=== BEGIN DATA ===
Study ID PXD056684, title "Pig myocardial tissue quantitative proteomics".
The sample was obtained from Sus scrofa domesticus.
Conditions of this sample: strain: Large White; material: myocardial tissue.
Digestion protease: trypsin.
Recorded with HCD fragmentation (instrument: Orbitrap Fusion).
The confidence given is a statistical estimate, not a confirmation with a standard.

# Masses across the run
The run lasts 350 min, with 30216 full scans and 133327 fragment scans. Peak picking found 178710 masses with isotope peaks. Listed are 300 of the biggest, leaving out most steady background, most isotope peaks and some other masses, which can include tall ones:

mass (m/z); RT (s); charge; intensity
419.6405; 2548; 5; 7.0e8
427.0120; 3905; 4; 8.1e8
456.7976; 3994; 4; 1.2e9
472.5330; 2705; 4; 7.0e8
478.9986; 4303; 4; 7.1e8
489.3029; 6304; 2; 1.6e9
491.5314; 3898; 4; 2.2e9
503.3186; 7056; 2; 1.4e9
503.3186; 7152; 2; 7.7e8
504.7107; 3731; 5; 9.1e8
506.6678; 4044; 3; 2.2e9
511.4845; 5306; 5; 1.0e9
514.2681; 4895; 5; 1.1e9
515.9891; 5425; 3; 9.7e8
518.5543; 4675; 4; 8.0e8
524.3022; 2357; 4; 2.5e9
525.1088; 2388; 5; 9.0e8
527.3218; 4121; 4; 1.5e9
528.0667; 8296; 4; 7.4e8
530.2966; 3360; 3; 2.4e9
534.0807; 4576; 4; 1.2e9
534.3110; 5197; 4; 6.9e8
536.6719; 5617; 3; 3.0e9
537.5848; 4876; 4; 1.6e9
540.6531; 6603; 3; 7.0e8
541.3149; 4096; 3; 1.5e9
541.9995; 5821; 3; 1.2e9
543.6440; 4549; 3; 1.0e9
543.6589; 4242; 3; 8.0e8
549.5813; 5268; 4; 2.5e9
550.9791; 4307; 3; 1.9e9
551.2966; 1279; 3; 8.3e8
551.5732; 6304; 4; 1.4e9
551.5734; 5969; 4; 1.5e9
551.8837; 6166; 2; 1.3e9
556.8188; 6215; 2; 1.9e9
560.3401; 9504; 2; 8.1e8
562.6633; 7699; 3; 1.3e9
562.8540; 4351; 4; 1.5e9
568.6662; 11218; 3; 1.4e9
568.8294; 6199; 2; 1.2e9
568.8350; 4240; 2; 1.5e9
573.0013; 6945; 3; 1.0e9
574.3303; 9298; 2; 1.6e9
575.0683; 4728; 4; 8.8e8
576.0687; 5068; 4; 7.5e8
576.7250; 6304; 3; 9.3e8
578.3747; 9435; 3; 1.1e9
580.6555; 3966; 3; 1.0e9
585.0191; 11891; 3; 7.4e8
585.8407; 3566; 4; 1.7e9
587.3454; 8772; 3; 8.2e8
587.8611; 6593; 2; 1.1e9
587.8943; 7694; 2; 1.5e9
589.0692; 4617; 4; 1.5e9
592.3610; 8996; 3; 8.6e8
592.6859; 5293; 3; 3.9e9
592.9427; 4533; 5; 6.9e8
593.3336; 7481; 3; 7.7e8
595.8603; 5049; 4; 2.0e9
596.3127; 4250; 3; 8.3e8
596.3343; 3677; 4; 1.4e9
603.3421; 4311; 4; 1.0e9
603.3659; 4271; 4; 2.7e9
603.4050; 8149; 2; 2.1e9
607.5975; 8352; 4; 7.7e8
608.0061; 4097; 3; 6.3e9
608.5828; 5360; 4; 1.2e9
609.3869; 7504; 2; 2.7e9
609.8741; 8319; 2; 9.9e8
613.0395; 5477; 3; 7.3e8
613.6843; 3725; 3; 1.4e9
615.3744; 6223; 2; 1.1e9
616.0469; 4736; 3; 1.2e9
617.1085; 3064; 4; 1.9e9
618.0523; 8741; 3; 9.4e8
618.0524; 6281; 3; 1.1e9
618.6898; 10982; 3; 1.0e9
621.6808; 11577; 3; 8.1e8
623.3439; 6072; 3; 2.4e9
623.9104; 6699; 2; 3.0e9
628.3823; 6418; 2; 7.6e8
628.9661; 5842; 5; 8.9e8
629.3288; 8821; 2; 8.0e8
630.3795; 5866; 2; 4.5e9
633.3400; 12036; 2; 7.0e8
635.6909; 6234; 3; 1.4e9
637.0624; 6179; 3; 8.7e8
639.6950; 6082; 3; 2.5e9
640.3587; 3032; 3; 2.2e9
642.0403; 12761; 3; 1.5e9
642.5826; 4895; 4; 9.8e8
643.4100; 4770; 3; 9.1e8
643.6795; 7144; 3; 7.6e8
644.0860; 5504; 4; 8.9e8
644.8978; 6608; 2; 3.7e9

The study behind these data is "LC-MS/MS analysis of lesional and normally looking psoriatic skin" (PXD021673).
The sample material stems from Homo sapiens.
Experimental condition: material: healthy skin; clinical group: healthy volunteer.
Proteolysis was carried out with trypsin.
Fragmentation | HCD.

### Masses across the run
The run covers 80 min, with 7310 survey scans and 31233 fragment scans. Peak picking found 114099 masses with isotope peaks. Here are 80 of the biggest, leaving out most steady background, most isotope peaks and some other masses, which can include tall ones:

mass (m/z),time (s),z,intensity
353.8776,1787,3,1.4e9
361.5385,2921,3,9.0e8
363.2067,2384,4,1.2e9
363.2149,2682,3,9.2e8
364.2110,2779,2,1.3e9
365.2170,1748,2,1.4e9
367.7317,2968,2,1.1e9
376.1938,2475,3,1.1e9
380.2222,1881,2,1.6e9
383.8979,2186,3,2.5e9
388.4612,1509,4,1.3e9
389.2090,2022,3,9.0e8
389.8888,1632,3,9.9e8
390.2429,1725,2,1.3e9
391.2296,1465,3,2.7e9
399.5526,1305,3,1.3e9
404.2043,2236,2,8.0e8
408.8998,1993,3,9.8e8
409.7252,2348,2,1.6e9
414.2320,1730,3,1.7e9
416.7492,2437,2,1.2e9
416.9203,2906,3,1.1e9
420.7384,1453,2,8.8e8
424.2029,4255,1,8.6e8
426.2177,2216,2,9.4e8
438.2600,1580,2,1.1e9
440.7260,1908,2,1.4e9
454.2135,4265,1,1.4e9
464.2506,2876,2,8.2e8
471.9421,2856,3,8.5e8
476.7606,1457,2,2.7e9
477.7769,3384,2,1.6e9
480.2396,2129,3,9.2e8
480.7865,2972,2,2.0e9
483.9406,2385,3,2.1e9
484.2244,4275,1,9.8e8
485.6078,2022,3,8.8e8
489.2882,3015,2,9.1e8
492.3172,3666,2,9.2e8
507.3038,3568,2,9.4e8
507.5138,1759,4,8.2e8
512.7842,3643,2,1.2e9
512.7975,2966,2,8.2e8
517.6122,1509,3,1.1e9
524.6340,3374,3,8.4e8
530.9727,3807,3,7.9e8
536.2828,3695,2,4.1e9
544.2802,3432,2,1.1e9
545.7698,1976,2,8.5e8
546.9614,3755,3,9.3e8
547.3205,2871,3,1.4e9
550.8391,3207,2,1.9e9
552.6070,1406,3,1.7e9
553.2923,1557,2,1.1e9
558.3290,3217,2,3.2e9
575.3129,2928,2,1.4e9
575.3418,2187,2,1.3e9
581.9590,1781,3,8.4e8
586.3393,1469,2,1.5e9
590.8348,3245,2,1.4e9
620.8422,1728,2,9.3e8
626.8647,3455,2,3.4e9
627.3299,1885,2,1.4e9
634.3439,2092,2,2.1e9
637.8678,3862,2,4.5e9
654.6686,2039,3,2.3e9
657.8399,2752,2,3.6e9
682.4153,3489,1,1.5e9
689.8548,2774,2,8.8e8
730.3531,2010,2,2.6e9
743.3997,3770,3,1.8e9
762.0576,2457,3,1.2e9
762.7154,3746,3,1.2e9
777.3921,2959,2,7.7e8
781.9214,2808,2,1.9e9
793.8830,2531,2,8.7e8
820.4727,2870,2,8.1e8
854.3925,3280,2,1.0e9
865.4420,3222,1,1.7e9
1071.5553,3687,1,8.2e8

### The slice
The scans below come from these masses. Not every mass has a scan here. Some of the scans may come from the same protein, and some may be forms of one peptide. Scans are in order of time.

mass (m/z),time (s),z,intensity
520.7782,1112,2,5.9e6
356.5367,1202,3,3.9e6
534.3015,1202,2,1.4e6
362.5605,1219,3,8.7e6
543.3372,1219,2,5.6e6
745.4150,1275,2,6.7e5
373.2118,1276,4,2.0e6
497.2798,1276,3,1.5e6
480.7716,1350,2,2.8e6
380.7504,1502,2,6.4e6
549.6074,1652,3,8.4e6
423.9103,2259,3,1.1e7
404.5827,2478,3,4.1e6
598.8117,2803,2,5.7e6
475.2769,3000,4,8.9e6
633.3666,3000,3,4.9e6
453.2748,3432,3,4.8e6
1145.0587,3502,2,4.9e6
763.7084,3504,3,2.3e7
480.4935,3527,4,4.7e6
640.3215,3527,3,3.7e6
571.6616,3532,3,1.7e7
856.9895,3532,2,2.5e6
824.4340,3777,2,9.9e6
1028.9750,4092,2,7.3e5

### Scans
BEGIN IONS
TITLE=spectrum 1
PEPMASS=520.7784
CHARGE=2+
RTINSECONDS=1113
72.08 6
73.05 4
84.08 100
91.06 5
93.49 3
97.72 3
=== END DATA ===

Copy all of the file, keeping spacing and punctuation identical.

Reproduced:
Study ID PXD056684, title "Pig myocardial tissue quantitative proteomics".
The sample was obtained from Sus scrofa domesticus.
Conditions of this sample: strain: Large White; material: myocardial tissue.
Digestion protease: trypsin.
Recorded with HCD fragmentation (instrument: Orbitrap Fusion).
The confidence given is a statistical estimate, not a confirmation with a standard.

# Masses across the run
The run lasts 350 min, with 30216 full scans and 133327 fragment scans. Peak picking found 178710 masses with isotope peaks. Listed are 300 of the biggest, leaving out most steady background, most isotope peaks and some other masses, which can include tall ones:

mass (m/z); RT (s); charge; intensity
419.6405; 2548; 5; 7.0e8
427.0120; 3905; 4; 8.1e8
456.7976; 3994; 4; 1.2e9
472.5330; 2705; 4; 7.0e8
478.9986; 4303; 4; 7.1e8
489.3029; 6304; 2; 1.6e9
491.5314; 3898; 4; 2.2e9
503.3186; 7056; 2; 1.4e9
503.3186; 7152; 2; 7.7e8
504.7107; 3731; 5; 9.1e8
506.6678; 4044; 3; 2.2e9
511.4845; 5306; 5; 1.0e9
514.2681; 4895; 5; 1.1e9
515.9891; 5425; 3; 9.7e8
518.5543; 4675; 4; 8.0e8
524.3022; 2357; 4; 2.5e9
525.1088; 2388; 5; 9.0e8
527.3218; 4121; 4; 1.5e9
528.0667; 8296; 4; 7.4e8
530.2966; 3360; 3; 2.4e9
534.0807; 4576; 4; 1.2e9
534.3110; 5197; 4; 6.9e8
536.6719; 5617; 3; 3.0e9
537.5848; 4876; 4; 1.6e9
540.6531; 6603; 3; 7.0e8
541.3149; 4096; 3; 1.5e9
541.9995; 5821; 3; 1.2e9
543.6440; 4549; 3; 1.0e9
543.6589; 4242; 3; 8.0e8
549.5813; 5268; 4; 2.5e9
550.9791; 4307; 3; 1.9e9
551.2966; 1279; 3; 8.3e8
551.5732; 6304; 4; 1.4e9
551.5734; 5969; 4; 1.5e9
551.8837; 6166; 2; 1.3e9
556.8188; 6215; 2; 1.9e9
560.3401; 9504; 2; 8.1e8
562.6633; 7699; 3; 1.3e9
562.8540; 4351; 4; 1.5e9
568.6662; 11218; 3; 1.4e9
568.8294; 6199; 2; 1.2e9
568.8350; 4240; 2; 1.5e9
573.0013; 6945; 3; 1.0e9
574.3303; 9298; 2; 1.6e9
575.0683; 4728; 4; 8.8e8
576.0687; 5068; 4; 7.5e8
576.7250; 6304; 3; 9.3e8
578.3747; 9435; 3; 1.1e9
580.6555; 3966; 3; 1.0e9
585.0191; 11891; 3; 7.4e8
585.8407; 3566; 4; 1.7e9
587.3454; 8772; 3; 8.2e8
587.8611; 6593; 2; 1.1e9
587.8943; 7694; 2; 1.5e9
589.0692; 4617; 4; 1.5e9
592.3610; 8996; 3; 8.6e8
592.6859; 5293; 3; 3.9e9
592.9427; 4533; 5; 6.9e8
593.3336; 7481; 3; 7.7e8
595.8603; 5049; 4; 2.0e9
596.3127; 4250; 3; 8.3e8
596.3343; 3677; 4; 1.4e9
603.3421; 4311; 4; 1.0e9
603.3659; 4271; 4; 2.7e9
603.4050; 8149; 2; 2.1e9
607.5975; 8352; 4; 7.7e8
608.0061; 4097; 3; 6.3e9
608.5828; 5360; 4; 1.2e9
609.3869; 7504; 2; 2.7e9
609.8741; 8319; 2; 9.9e8
613.0395; 5477; 3; 7.3e8
613.6843; 3725; 3; 1.4e9
615.3744; 6223; 2; 1.1e9
616.0469; 4736; 3; 1.2e9
617.1085; 3064; 4; 1.9e9
618.0523; 8741; 3; 9.4e8
618.0524; 6281; 3; 1.1e9
618.6898; 10982; 3; 1.0e9
621.6808; 11577; 3; 8.1e8
623.3439; 6072; 3; 2.4e9
623.9104; 6699; 2; 3.0e9
628.3823; 6418; 2; 7.6e8
628.9661; 5842; 5; 8.9e8
629.3288; 8821; 2; 8.0e8
630.3795; 5866; 2; 4.5e9
633.3400; 12036; 2; 7.0e8
635.6909; 6234; 3; 1.4e9
637.0624; 6179; 3; 8.7e8
639.6950; 6082; 3; 2.5e9
640.3587; 3032; 3; 2.2e9
642.0403; 12761; 3; 1.5e9
642.5826; 4895; 4; 9.8e8
643.4100; 4770; 3; 9.1e8
643.6795; 7144; 3; 7.6e8
644.0860; 5504; 4; 8.9e8
644.8978; 6608; 2; 3.7e9

The study behind these data is "LC-MS/MS analysis of lesional and normally looking psoriatic skin" (PXD021673).
The sample material stems from Homo sapiens.
Experimental condition: material: healthy skin; clinical group: healthy volunteer.
Proteolysis was carried out with trypsin.
Fragmentation | HCD.

### Masses across the run
The run covers 80 min, with 7310 survey scans and 31233 fragment scans. Peak picking found 114099 masses with isotope peaks. Here are 80 of the biggest, leaving out most steady background, most isotope peaks and some other masses, which can include tall ones:

mass (m/z),time (s),z,intensity
353.8776,1787,3,1.4e9
361.5385,2921,3,9.0e8
363.2067,2384,4,1.2e9
363.2149,2682,3,9.2e8
364.2110,2779,2,1.3e9
365.2170,1748,2,1.4e9
367.7317,2968,2,1.1e9
376.1938,2475,3,1.1e9
380.2222,1881,2,1.6e9
383.8979,2186,3,2.5e9
388.4612,1509,4,1.3e9
389.2090,2022,3,9.0e8
389.8888,1632,3,9.9e8
390.2429,1725,2,1.3e9
391.2296,1465,3,2.7e9
399.5526,1305,3,1.3e9
404.2043,2236,2,8.0e8
408.8998,1993,3,9.8e8
409.7252,2348,2,1.6e9
414.2320,1730,3,1.7e9
416.7492,2437,2,1.2e9
416.9203,2906,3,1.1e9
420.7384,1453,2,8.8e8
424.2029,4255,1,8.6e8
426.2177,2216,2,9.4e8
438.2600,1580,2,1.1e9
440.7260,1908,2,1.4e9
454.2135,4265,1,1.4e9
464.2506,2876,2,8.2e8
471.9421,2856,3,8.5e8
476.7606,1457,2,2.7e9
477.7769,3384,2,1.6e9
480.2396,2129,3,9.2e8
480.7865,2972,2,2.0e9
483.9406,2385,3,2.1e9
484.2244,4275,1,9.8e8
485.6078,2022,3,8.8e8
489.2882,3015,2,9.1e8
492.3172,3666,2,9.2e8
507.3038,3568,2,9.4e8
507.5138,1759,4,8.2e8
512.7842,3643,2,1.2e9
512.7975,2966,2,8.2e8
517.6122,1509,3,1.1e9
524.6340,3374,3,8.4e8
530.9727,3807,3,7.9e8
536.2828,3695,2,4.1e9
544.2802,3432,2,1.1e9
545.7698,1976,2,8.5e8
546.9614,3755,3,9.3e8
547.3205,2871,3,1.4e9
550.8391,3207,2,1.9e9
552.6070,1406,3,1.7e9
553.2923,1557,2,1.1e9
558.3290,3217,2,3.2e9
575.3129,2928,2,1.4e9
575.3418,2187,2,1.3e9
581.9590,1781,3,8.4e8
586.3393,1469,2,1.5e9
590.8348,3245,2,1.4e9
620.8422,1728,2,9.3e8
626.8647,3455,2,3.4e9
627.3299,1885,2,1.4e9
634.3439,2092,2,2.1e9
637.8678,3862,2,4.5e9
654.6686,2039,3,2.3e9
657.8399,2752,2,3.6e9
682.4153,3489,1,1.5e9
689.8548,2774,2,8.8e8
730.3531,2010,2,2.6e9
743.3997,3770,3,1.8e9
762.0576,2457,3,1.2e9
762.7154,3746,3,1.2e9
777.3921,2959,2,7.7e8
781.9214,2808,2,1.9e9
793.8830,2531,2,8.7e8
820.4727,2870,2,8.1e8
854.3925,3280,2,1.0e9
865.4420,3222,1,1.7e9
1071.5553,3687,1,8.2e8

### The slice
The scans below come from these masses. Not every mass has a scan here. Some of the scans may come from the same protein, and some may be forms of one peptide. Scans are in order of time.

mass (m/z),time (s),z,intensity
520.7782,1112,2,5.9e6
356.5367,1202,3,3.9e6
534.3015,1202,2,1.4e6
362.5605,1219,3,8.7e6
543.3372,1219,2,5.6e6
745.4150,1275,2,6.7e5
373.2118,1276,4,2.0e6
497.2798,1276,3,1.5e6
480.7716,1350,2,2.8e6
380.7504,1502,2,6.4e6
549.6074,1652,3,8.4e6
423.9103,2259,3,1.1e7
404.5827,2478,3,4.1e6
598.8117,2803,2,5.7e6
475.2769,3000,4,8.9e6
633.3666,3000,3,4.9e6
453.2748,3432,3,4.8e6
1145.0587,3502,2,4.9e6
763.7084,3504,3,2.3e7
480.4935,3527,4,4.7e6
640.3215,3527,3,3.7e6
571.6616,3532,3,1.7e7
856.9895,3532,2,2.5e6
824.4340,3777,2,9.9e6
1028.9750,4092,2,7.3e5

### Scans
BEGIN IONS
TITLE=spectrum 1
PEPMASS=520.7784
CHARGE=2+
RTINSECONDS=1113
72.08 6
73.05 4
84.08 100
91.06 5
93.49 3
97.72 3